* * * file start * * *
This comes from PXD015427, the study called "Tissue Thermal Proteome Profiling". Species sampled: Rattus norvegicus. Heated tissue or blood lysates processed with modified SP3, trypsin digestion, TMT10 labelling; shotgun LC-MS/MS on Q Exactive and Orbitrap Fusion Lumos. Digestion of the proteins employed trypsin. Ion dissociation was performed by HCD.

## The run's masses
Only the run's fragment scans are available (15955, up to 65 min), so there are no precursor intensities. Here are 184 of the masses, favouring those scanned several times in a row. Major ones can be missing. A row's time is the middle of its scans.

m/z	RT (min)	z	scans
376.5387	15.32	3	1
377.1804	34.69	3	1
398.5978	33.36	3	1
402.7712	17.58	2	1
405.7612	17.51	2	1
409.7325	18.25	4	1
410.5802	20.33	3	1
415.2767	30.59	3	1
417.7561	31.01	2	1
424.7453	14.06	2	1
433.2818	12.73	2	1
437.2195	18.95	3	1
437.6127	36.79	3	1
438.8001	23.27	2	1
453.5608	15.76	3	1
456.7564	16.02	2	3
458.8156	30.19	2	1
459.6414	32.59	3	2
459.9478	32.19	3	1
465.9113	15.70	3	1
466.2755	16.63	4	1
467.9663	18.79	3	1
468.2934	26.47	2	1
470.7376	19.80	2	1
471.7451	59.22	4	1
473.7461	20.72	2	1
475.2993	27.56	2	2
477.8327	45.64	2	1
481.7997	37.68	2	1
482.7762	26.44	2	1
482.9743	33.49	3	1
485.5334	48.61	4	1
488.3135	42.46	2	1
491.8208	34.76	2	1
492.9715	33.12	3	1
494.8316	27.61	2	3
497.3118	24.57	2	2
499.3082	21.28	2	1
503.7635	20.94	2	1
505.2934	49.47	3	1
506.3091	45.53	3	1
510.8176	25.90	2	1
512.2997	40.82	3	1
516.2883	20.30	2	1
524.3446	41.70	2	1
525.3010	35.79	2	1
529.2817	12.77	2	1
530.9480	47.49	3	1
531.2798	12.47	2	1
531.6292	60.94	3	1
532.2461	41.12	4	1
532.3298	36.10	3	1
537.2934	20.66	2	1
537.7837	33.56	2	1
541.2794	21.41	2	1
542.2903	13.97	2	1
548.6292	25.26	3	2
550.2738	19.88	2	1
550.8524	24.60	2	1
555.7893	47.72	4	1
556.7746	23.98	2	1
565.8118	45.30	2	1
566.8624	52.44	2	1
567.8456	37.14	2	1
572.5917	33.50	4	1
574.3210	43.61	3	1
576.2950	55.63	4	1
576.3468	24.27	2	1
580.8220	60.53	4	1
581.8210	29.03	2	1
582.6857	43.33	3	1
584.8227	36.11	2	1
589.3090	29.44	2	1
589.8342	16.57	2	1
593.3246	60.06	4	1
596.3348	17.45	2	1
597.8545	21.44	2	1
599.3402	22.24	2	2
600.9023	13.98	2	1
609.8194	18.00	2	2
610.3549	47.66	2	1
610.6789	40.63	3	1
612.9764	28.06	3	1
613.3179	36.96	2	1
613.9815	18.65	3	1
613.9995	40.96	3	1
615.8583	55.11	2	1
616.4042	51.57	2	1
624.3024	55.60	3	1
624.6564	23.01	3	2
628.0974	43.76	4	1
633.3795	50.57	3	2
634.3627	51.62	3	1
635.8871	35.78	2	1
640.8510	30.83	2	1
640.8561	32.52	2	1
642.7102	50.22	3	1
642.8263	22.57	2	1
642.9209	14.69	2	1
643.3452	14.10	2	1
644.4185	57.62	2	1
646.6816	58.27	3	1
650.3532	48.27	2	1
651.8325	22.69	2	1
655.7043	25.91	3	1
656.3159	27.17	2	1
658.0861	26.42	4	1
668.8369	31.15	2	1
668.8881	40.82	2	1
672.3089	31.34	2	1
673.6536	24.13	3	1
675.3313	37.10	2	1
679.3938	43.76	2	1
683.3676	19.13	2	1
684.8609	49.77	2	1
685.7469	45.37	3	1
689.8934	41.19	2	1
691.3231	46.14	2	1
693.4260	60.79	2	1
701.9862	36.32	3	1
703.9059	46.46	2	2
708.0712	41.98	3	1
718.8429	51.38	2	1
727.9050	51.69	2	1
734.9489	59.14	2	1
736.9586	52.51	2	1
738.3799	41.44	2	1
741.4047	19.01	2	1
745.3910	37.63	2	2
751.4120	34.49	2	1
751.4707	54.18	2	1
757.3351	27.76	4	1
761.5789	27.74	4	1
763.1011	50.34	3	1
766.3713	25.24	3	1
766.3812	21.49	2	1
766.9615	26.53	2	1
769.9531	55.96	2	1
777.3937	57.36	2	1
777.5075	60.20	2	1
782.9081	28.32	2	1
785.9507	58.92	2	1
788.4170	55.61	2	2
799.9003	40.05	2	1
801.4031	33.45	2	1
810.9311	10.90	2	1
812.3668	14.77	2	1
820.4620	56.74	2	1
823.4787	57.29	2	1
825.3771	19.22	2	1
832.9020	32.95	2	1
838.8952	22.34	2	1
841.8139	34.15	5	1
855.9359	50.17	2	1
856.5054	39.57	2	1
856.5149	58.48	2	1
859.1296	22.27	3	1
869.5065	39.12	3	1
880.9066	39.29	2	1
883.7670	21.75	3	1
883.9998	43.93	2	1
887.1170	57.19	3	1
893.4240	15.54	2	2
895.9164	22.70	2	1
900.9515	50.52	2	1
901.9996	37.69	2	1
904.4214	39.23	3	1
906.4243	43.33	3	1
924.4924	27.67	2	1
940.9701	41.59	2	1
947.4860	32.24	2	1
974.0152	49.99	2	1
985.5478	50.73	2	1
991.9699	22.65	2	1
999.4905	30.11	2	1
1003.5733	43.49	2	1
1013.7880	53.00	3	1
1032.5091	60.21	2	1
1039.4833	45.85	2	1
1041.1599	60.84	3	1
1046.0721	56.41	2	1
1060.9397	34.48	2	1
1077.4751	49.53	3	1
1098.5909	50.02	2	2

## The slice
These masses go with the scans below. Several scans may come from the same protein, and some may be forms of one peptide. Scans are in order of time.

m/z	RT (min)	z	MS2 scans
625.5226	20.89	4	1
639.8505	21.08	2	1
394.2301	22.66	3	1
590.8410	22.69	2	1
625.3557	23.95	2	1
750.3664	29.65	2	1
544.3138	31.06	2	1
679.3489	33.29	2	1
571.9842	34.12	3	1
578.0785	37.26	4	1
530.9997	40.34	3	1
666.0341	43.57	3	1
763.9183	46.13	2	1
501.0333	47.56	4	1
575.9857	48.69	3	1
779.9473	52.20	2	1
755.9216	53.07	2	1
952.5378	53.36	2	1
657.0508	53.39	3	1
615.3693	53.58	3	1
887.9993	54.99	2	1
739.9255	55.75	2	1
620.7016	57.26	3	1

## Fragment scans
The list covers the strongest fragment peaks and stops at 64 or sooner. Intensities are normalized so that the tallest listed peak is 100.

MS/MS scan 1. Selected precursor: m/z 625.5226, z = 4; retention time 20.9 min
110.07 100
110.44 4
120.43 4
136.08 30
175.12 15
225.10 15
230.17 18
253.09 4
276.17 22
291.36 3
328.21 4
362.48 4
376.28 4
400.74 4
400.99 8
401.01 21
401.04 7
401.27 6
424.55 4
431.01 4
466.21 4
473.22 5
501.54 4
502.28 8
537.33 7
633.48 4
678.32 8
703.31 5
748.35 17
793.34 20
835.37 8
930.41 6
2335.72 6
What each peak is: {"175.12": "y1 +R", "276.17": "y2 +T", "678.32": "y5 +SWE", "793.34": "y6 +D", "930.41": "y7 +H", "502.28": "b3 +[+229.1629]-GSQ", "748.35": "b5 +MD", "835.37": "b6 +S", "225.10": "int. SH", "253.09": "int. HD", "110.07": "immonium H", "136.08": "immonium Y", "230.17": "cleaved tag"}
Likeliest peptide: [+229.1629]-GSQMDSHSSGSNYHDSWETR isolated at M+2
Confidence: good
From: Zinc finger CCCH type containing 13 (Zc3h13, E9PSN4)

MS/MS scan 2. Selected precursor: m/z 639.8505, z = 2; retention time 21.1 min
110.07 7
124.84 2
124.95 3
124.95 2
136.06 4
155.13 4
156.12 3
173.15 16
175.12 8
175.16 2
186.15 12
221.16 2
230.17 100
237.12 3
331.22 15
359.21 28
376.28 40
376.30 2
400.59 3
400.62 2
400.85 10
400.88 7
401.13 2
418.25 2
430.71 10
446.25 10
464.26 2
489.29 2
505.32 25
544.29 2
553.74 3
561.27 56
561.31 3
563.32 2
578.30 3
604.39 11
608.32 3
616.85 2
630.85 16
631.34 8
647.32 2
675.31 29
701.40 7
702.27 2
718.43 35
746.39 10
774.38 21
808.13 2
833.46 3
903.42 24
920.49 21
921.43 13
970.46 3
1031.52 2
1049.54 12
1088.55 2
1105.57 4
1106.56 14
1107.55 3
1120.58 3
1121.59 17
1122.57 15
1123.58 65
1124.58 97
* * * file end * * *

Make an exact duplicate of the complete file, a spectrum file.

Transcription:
This comes from PXD015427, the study called "Tissue Thermal Proteome Profiling". Species sampled: Rattus norvegicus. Heated tissue or blood lysates processed with modified SP3, trypsin digestion, TMT10 labelling; shotgun LC-MS/MS on Q Exactive and Orbitrap Fusion Lumos. Digestion of the proteins employed trypsin. Ion dissociation was performed by HCD.

## The run's masses
Only the run's fragment scans are available (15955, up to 65 min), so there are no precursor intensities. Here are 184 of the masses, favouring those scanned several times in a row. Major ones can be missing. A row's time is the middle of its scans.

m/z	RT (min)	z	scans
376.5387	15.32	3	1
377.1804	34.69	3	1
398.5978	33.36	3	1
402.7712	17.58	2	1
405.7612	17.51	2	1
409.7325	18.25	4	1
410.5802	20.33	3	1
415.2767	30.59	3	1
417.7561	31.01	2	1
424.7453	14.06	2	1
433.2818	12.73	2	1
437.2195	18.95	3	1
437.6127	36.79	3	1
438.8001	23.27	2	1
453.5608	15.76	3	1
456.7564	16.02	2	3
458.8156	30.19	2	1
459.6414	32.59	3	2
459.9478	32.19	3	1
465.9113	15.70	3	1
466.2755	16.63	4	1
467.9663	18.79	3	1
468.2934	26.47	2	1
470.7376	19.80	2	1
471.7451	59.22	4	1
473.7461	20.72	2	1
475.2993	27.56	2	2
477.8327	45.64	2	1
481.7997	37.68	2	1
482.7762	26.44	2	1
482.9743	33.49	3	1
485.5334	48.61	4	1
488.3135	42.46	2	1
491.8208	34.76	2	1
492.9715	33.12	3	1
494.8316	27.61	2	3
497.3118	24.57	2	2
499.3082	21.28	2	1
503.7635	20.94	2	1
505.2934	49.47	3	1
506.3091	45.53	3	1
510.8176	25.90	2	1
512.2997	40.82	3	1
516.2883	20.30	2	1
524.3446	41.70	2	1
525.3010	35.79	2	1
529.2817	12.77	2	1
530.9480	47.49	3	1
531.2798	12.47	2	1
531.6292	60.94	3	1
532.2461	41.12	4	1
532.3298	36.10	3	1
537.2934	20.66	2	1
537.7837	33.56	2	1
541.2794	21.41	2	1
542.2903	13.97	2	1
548.6292	25.26	3	2
550.2738	19.88	2	1
550.8524	24.60	2	1
555.7893	47.72	4	1
556.7746	23.98	2	1
565.8118	45.30	2	1
566.8624	52.44	2	1
567.8456	37.14	2	1
572.5917	33.50	4	1
574.3210	43.61	3	1
576.2950	55.63	4	1
576.3468	24.27	2	1
580.8220	60.53	4	1
581.8210	29.03	2	1
582.6857	43.33	3	1
584.8227	36.11	2	1
589.3090	29.44	2	1
589.8342	16.57	2	1
593.3246	60.06	4	1
596.3348	17.45	2	1
597.8545	21.44	2	1
599.3402	22.24	2	2
600.9023	13.98	2	1
609.8194	18.00	2	2
610.3549	47.66	2	1
610.6789	40.63	3	1
612.9764	28.06	3	1
613.3179	36.96	2	1
613.9815	18.65	3	1
613.9995	40.96	3	1
615.8583	55.11	2	1
616.4042	51.57	2	1
624.3024	55.60	3	1
624.6564	23.01	3	2
628.0974	43.76	4	1
633.3795	50.57	3	2
634.3627	51.62	3	1
635.8871	35.78	2	1
640.8510	30.83	2	1
640.8561	32.52	2	1
642.7102	50.22	3	1
642.8263	22.57	2	1
642.9209	14.69	2	1
643.3452	14.10	2	1
644.4185	57.62	2	1
646.6816	58.27	3	1
650.3532	48.27	2	1
651.8325	22.69	2	1
655.7043	25.91	3	1
656.3159	27.17	2	1
658.0861	26.42	4	1
668.8369	31.15	2	1
668.8881	40.82	2	1
672.3089	31.34	2	1
673.6536	24.13	3	1
675.3313	37.10	2	1
679.3938	43.76	2	1
683.3676	19.13	2	1
684.8609	49.77	2	1
685.7469	45.37	3	1
689.8934	41.19	2	1
691.3231	46.14	2	1
693.4260	60.79	2	1
701.9862	36.32	3	1
703.9059	46.46	2	2
708.0712	41.98	3	1
718.8429	51.38	2	1
727.9050	51.69	2	1
734.9489	59.14	2	1
736.9586	52.51	2	1
738.3799	41.44	2	1
741.4047	19.01	2	1
745.3910	37.63	2	2
751.4120	34.49	2	1
751.4707	54.18	2	1
757.3351	27.76	4	1
761.5789	27.74	4	1
763.1011	50.34	3	1
766.3713	25.24	3	1
766.3812	21.49	2	1
766.9615	26.53	2	1
769.9531	55.96	2	1
777.3937	57.36	2	1
777.5075	60.20	2	1
782.9081	28.32	2	1
785.9507	58.92	2	1
788.4170	55.61	2	2
799.9003	40.05	2	1
801.4031	33.45	2	1
810.9311	10.90	2	1
812.3668	14.77	2	1
820.4620	56.74	2	1
823.4787	57.29	2	1
825.3771	19.22	2	1
832.9020	32.95	2	1
838.8952	22.34	2	1
841.8139	34.15	5	1
855.9359	50.17	2	1
856.5054	39.57	2	1
856.5149	58.48	2	1
859.1296	22.27	3	1
869.5065	39.12	3	1
880.9066	39.29	2	1
883.7670	21.75	3	1
883.9998	43.93	2	1
887.1170	57.19	3	1
893.4240	15.54	2	2
895.9164	22.70	2	1
900.9515	50.52	2	1
901.9996	37.69	2	1
904.4214	39.23	3	1
906.4243	43.33	3	1
924.4924	27.67	2	1
940.9701	41.59	2	1
947.4860	32.24	2	1
974.0152	49.99	2	1
985.5478	50.73	2	1
991.9699	22.65	2	1
999.4905	30.11	2	1
1003.5733	43.49	2	1
1013.7880	53.00	3	1
1032.5091	60.21	2	1
1039.4833	45.85	2	1
1041.1599	60.84	3	1
1046.0721	56.41	2	1
1060.9397	34.48	2	1
1077.4751	49.53	3	1
1098.5909	50.02	2	2

## The slice
These masses go with the scans below. Several scans may come from the same protein, and some may be forms of one peptide. Scans are in order of time.

m/z	RT (min)	z	MS2 scans
625.5226	20.89	4	1
639.8505	21.08	2	1
394.2301	22.66	3	1
590.8410	22.69	2	1
625.3557	23.95	2	1
750.3664	29.65	2	1
544.3138	31.06	2	1
679.3489	33.29	2	1
571.9842	34.12	3	1
578.0785	37.26	4	1
530.9997	40.34	3	1
666.0341	43.57	3	1
763.9183	46.13	2	1
501.0333	47.56	4	1
575.9857	48.69	3	1
779.9473	52.20	2	1
755.9216	53.07	2	1
952.5378	53.36	2	1
657.0508	53.39	3	1
615.3693	53.58	3	1
887.9993	54.99	2	1
739.9255	55.75	2	1
620.7016	57.26	3	1

## Fragment scans
The list covers the strongest fragment peaks and stops at 64 or sooner. Intensities are normalized so that the tallest listed peak is 100.

MS/MS scan 1. Selected precursor: m/z 625.5226, z = 4; retention time 20.9 min
110.07 100
110.44 4
120.43 4
136.08 30
175.12 15
225.10 15
230.17 18
253.09 4
276.17 22
291.36 3
328.21 4
362.48 4
376.28 4
400.74 4
400.99 8
401.01 21
401.04 7
401.27 6
424.55 4
431.01 4
466.21 4
473.22 5
501.54 4
502.28 8
537.33 7
633.48 4
678.32 8
703.31 5
748.35 17
793.34 20
835.37 8
930.41 6
2335.72 6
What each peak is: {"175.12": "y1 +R", "276.17": "y2 +T", "678.32": "y5 +SWE", "793.34": "y6 +D", "930.41": "y7 +H", "502.28": "b3 +[+229.1629]-GSQ", "748.35": "b5 +MD", "835.37": "b6 +S", "225.10": "int. SH", "253.09": "int. HD", "110.07": "immonium H", "136.08": "immonium Y", "230.17": "cleaved tag"}
Likeliest peptide: [+229.1629]-GSQMDSHSSGSNYHDSWETR isolated at M+2
Confidence: good
From: Zinc finger CCCH type containing 13 (Zc3h13, E9PSN4)

MS/MS scan 2. Selected precursor: m/z 639.8505, z = 2; retention time 21.1 min
110.07 7
124.84 2
124.95 3
124.95 2
136.06 4
155.13 4
156.12 3
173.15 16
175.12 8
175.16 2
186.15 12
221.16 2
230.17 100
237.12 3
331.22 15
359.21 28
376.28 40
376.30 2
400.59 3
400.62 2
400.85 10
400.88 7
401.13 2
418.25 2
430.71 10
446.25 10
464.26 2
489.29 2
505.32 25
544.29 2
553.74 3
561.27 56
561.31 3
563.32 2
578.30 3
604.39 11
608.32 3
616.85 2
630.85 16
631.34 8
647.32 2
675.31 29
701.40 7
702.27 2
718.43 35
746.39 10
774.38 21
808.13 2
833.46 3
903.42 24
920.49 21
921.43 13
970.46 3
1031.52 2
1049.54 12
1088.55 2
1105.57 4
1106.56 14
1107.55 3
1120.58 3
1121.59 17
1122.57 15
1123.58 65
1124.58 97